Atlanta, GA

Google awards Clark Atlanta University, Spelman College $5 million grant

Andrew Alvarez
Mitchell Luo/Unsplash

ATLANTA, GA — Clark Atlanta University and Spelman College have been named recipients of a $5 million grant from Google.

They are among 10 institutions in the country to receive the grant designed to help create pathways and opportunities for increased diverse representation in the STEM industry.

In his statement, the President of Clark Atlanta University, George T. French Jr., Ph.D., said, “This is an amazing opportunity for Clark Atlanta University students. We are grateful to Google for their support in creating opportunities to prepare our students for the future through pathways in STEM disciplines at Historically Black Colleges and Universities.”

“Today our world and technology is quickly evolving and our talented students have proven themselves to be innovators and qualified to be included in the pipeline of next generation tech leaders,” he added.

Meanwhile, Congresswoman Nikema Williams commented, “Clark Atlanta University and Spelman College are two of the most important institutions in the Fifth Congressional District. This donation from Google recognizes both schools’ proud legacy of Black excellence and will bring much needed diversity — and HBCU leadership to the STEM industry.”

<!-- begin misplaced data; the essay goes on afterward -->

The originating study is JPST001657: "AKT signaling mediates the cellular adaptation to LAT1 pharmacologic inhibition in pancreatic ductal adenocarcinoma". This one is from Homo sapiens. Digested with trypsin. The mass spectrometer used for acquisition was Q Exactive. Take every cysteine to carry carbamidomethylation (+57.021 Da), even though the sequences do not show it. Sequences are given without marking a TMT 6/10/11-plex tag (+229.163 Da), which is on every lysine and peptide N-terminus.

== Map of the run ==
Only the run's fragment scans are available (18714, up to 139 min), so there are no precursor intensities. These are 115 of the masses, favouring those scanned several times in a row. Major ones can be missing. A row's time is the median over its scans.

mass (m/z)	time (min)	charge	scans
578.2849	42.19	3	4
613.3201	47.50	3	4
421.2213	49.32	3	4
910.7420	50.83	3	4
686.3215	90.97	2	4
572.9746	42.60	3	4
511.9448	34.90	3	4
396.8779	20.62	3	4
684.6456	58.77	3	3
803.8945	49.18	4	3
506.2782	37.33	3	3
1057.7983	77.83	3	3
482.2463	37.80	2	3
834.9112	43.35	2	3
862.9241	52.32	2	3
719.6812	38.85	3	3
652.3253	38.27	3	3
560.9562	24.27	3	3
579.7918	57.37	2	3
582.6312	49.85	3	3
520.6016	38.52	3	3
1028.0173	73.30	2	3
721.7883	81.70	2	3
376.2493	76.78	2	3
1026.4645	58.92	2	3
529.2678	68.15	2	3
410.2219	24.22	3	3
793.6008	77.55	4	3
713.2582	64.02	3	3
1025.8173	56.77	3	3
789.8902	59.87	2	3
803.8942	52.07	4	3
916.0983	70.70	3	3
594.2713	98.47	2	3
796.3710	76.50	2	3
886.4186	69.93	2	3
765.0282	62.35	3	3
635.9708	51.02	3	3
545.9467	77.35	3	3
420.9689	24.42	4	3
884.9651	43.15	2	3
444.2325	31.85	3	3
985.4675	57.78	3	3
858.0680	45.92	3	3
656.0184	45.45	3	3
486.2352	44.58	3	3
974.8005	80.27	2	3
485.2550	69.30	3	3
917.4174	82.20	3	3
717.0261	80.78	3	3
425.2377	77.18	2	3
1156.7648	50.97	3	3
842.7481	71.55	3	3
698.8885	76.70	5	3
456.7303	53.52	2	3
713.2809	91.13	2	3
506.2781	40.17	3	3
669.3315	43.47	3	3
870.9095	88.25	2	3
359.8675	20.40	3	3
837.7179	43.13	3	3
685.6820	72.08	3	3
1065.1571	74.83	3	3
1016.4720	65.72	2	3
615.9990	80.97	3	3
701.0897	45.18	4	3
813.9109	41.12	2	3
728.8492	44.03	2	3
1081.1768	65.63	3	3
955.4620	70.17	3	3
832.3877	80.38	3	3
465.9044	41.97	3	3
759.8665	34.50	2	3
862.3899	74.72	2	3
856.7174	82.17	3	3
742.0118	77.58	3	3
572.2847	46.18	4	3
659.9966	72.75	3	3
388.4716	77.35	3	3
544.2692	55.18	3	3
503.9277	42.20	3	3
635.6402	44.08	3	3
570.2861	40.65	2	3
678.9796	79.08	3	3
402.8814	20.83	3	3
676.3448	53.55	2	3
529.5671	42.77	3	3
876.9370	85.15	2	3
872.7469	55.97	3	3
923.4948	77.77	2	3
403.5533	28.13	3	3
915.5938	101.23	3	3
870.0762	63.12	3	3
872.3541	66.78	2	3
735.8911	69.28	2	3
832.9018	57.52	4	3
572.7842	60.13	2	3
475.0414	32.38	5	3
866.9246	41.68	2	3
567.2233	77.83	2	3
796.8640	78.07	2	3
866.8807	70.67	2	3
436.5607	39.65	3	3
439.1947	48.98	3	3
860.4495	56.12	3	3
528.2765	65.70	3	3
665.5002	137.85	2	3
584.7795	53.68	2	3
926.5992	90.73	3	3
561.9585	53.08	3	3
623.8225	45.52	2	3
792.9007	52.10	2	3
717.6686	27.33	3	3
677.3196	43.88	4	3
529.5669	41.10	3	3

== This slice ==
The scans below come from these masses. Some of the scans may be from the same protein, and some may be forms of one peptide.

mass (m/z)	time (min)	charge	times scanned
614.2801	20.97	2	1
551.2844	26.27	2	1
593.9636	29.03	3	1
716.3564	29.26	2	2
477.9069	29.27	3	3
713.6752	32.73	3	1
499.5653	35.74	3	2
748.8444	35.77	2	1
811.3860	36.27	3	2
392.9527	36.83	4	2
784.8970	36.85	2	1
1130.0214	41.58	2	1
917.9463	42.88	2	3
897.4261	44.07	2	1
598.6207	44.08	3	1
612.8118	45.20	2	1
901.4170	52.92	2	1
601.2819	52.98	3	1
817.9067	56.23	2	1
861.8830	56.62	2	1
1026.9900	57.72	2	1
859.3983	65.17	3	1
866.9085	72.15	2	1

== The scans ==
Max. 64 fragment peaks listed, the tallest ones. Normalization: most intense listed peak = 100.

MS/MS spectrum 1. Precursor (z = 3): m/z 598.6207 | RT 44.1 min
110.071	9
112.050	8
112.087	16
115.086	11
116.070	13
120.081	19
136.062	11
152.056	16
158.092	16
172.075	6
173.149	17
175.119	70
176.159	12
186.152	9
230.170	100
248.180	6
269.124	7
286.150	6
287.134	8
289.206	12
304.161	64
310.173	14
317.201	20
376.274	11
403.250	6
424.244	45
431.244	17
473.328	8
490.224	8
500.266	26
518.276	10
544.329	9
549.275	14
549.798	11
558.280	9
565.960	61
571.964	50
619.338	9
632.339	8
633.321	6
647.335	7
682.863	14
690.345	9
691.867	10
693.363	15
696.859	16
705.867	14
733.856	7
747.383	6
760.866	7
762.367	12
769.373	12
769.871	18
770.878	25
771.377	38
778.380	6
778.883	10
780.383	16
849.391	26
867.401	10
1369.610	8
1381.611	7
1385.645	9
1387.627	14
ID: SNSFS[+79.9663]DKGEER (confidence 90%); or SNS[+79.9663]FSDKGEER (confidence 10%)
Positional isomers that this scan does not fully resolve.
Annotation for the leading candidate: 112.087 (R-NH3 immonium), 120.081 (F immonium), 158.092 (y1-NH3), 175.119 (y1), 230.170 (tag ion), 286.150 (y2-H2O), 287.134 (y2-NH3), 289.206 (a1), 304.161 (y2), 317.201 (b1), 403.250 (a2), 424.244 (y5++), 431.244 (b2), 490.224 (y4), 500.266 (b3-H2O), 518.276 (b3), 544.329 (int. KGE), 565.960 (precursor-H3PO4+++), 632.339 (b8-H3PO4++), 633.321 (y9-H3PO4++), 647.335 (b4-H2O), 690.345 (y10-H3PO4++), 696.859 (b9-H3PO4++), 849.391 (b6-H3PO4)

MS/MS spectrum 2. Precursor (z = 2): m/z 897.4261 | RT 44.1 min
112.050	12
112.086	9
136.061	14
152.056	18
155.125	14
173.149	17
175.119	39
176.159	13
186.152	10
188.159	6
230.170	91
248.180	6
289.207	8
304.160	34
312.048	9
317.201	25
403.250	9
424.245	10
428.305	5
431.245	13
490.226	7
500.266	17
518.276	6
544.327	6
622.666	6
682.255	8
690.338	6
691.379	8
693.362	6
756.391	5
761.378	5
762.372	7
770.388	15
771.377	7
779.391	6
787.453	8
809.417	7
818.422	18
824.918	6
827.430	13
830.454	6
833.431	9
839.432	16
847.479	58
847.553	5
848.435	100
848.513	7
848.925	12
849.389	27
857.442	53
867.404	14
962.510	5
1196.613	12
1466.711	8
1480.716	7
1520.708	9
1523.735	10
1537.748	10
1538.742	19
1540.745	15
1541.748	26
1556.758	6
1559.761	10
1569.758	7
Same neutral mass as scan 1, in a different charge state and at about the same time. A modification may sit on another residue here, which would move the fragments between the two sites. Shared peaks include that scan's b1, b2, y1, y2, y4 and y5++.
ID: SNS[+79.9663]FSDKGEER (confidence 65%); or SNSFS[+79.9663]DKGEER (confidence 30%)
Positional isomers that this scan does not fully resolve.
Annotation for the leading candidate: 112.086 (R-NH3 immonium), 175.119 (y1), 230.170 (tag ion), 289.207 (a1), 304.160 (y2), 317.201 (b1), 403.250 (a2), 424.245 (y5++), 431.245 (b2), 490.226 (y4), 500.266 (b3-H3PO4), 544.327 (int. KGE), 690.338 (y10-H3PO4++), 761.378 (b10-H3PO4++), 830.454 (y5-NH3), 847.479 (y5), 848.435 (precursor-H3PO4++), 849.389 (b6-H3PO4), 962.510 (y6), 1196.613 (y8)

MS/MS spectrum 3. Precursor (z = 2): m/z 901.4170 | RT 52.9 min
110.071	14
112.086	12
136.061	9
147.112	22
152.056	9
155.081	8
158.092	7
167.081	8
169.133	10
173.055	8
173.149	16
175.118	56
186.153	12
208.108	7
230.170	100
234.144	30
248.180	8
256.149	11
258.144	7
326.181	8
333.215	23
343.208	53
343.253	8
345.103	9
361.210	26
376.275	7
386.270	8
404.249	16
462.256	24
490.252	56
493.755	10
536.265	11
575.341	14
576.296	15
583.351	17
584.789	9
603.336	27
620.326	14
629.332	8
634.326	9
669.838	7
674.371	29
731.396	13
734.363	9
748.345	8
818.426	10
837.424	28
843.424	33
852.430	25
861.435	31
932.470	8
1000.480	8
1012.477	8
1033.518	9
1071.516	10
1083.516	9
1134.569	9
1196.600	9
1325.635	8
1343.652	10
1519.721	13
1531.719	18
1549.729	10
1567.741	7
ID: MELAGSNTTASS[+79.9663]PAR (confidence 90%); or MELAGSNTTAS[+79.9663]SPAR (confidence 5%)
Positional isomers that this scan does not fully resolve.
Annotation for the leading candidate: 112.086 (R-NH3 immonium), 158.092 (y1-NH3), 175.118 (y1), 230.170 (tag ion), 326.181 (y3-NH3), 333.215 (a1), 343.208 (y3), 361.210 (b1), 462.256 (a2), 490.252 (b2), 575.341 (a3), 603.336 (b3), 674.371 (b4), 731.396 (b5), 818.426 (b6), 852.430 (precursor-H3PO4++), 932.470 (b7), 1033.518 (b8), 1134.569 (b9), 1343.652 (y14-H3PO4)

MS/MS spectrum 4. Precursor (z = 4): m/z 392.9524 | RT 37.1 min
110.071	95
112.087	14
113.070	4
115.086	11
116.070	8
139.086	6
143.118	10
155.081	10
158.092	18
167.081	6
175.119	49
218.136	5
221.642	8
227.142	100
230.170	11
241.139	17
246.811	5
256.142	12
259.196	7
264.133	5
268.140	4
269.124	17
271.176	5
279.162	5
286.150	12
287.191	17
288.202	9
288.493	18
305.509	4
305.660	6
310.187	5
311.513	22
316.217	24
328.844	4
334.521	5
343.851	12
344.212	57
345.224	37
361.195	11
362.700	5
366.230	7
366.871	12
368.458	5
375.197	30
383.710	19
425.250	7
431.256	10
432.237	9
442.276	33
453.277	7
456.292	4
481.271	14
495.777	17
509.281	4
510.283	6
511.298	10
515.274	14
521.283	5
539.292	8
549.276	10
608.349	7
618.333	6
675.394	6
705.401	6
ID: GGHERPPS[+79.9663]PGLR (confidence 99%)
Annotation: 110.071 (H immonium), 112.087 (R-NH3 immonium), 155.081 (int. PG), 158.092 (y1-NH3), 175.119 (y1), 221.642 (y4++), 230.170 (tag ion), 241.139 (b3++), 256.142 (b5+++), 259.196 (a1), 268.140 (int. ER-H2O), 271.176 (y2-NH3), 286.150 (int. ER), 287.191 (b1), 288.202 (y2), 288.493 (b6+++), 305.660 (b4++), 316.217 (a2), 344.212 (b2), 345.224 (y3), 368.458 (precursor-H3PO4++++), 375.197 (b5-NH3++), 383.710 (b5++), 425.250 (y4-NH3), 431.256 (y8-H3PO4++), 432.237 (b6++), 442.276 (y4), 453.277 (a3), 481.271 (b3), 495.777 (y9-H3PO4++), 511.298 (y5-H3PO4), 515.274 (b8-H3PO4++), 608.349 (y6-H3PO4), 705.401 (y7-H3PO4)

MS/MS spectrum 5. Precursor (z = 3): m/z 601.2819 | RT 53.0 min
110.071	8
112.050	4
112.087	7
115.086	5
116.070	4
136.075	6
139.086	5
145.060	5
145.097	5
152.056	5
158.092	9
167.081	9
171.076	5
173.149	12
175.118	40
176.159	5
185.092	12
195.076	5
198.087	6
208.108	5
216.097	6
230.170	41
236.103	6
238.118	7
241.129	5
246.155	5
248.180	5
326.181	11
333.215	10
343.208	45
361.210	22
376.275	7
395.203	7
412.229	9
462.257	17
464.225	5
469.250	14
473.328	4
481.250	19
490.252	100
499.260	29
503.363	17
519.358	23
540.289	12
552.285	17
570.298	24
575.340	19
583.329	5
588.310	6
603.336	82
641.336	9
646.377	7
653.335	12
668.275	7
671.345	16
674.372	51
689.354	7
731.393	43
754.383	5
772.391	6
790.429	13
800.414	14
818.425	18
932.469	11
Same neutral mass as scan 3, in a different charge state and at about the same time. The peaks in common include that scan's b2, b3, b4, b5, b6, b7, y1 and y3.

Similarly, Atlanta Mayor Keisha Lance Bottoms remarked, “The grants for Spelman and Clark Atlanta demonstrate Google’s larger commitment to diversify a pipeline of tech talent equipped and ready to take on the jobs of tomorrow, today.”

“Thank you to Google for increasing representation of our workforce and expanding opportunities for HBCU students and graduates in the tech industry,” she concluded.

Through the one-time unrestricted financial grant, Clark Atlanta University and Spelman College will obtain financial support for scholarships, technological infrastructure support, career readiness, and curriculum development.

This investment is built on Google’s Pathways to Tech initiative, which the tech giant announced earlier this year.

The initiative aims to build equity for HBCU computing education, help job seekers find tech roles, and ensure that Black employees have growth opportunities and feel included at work.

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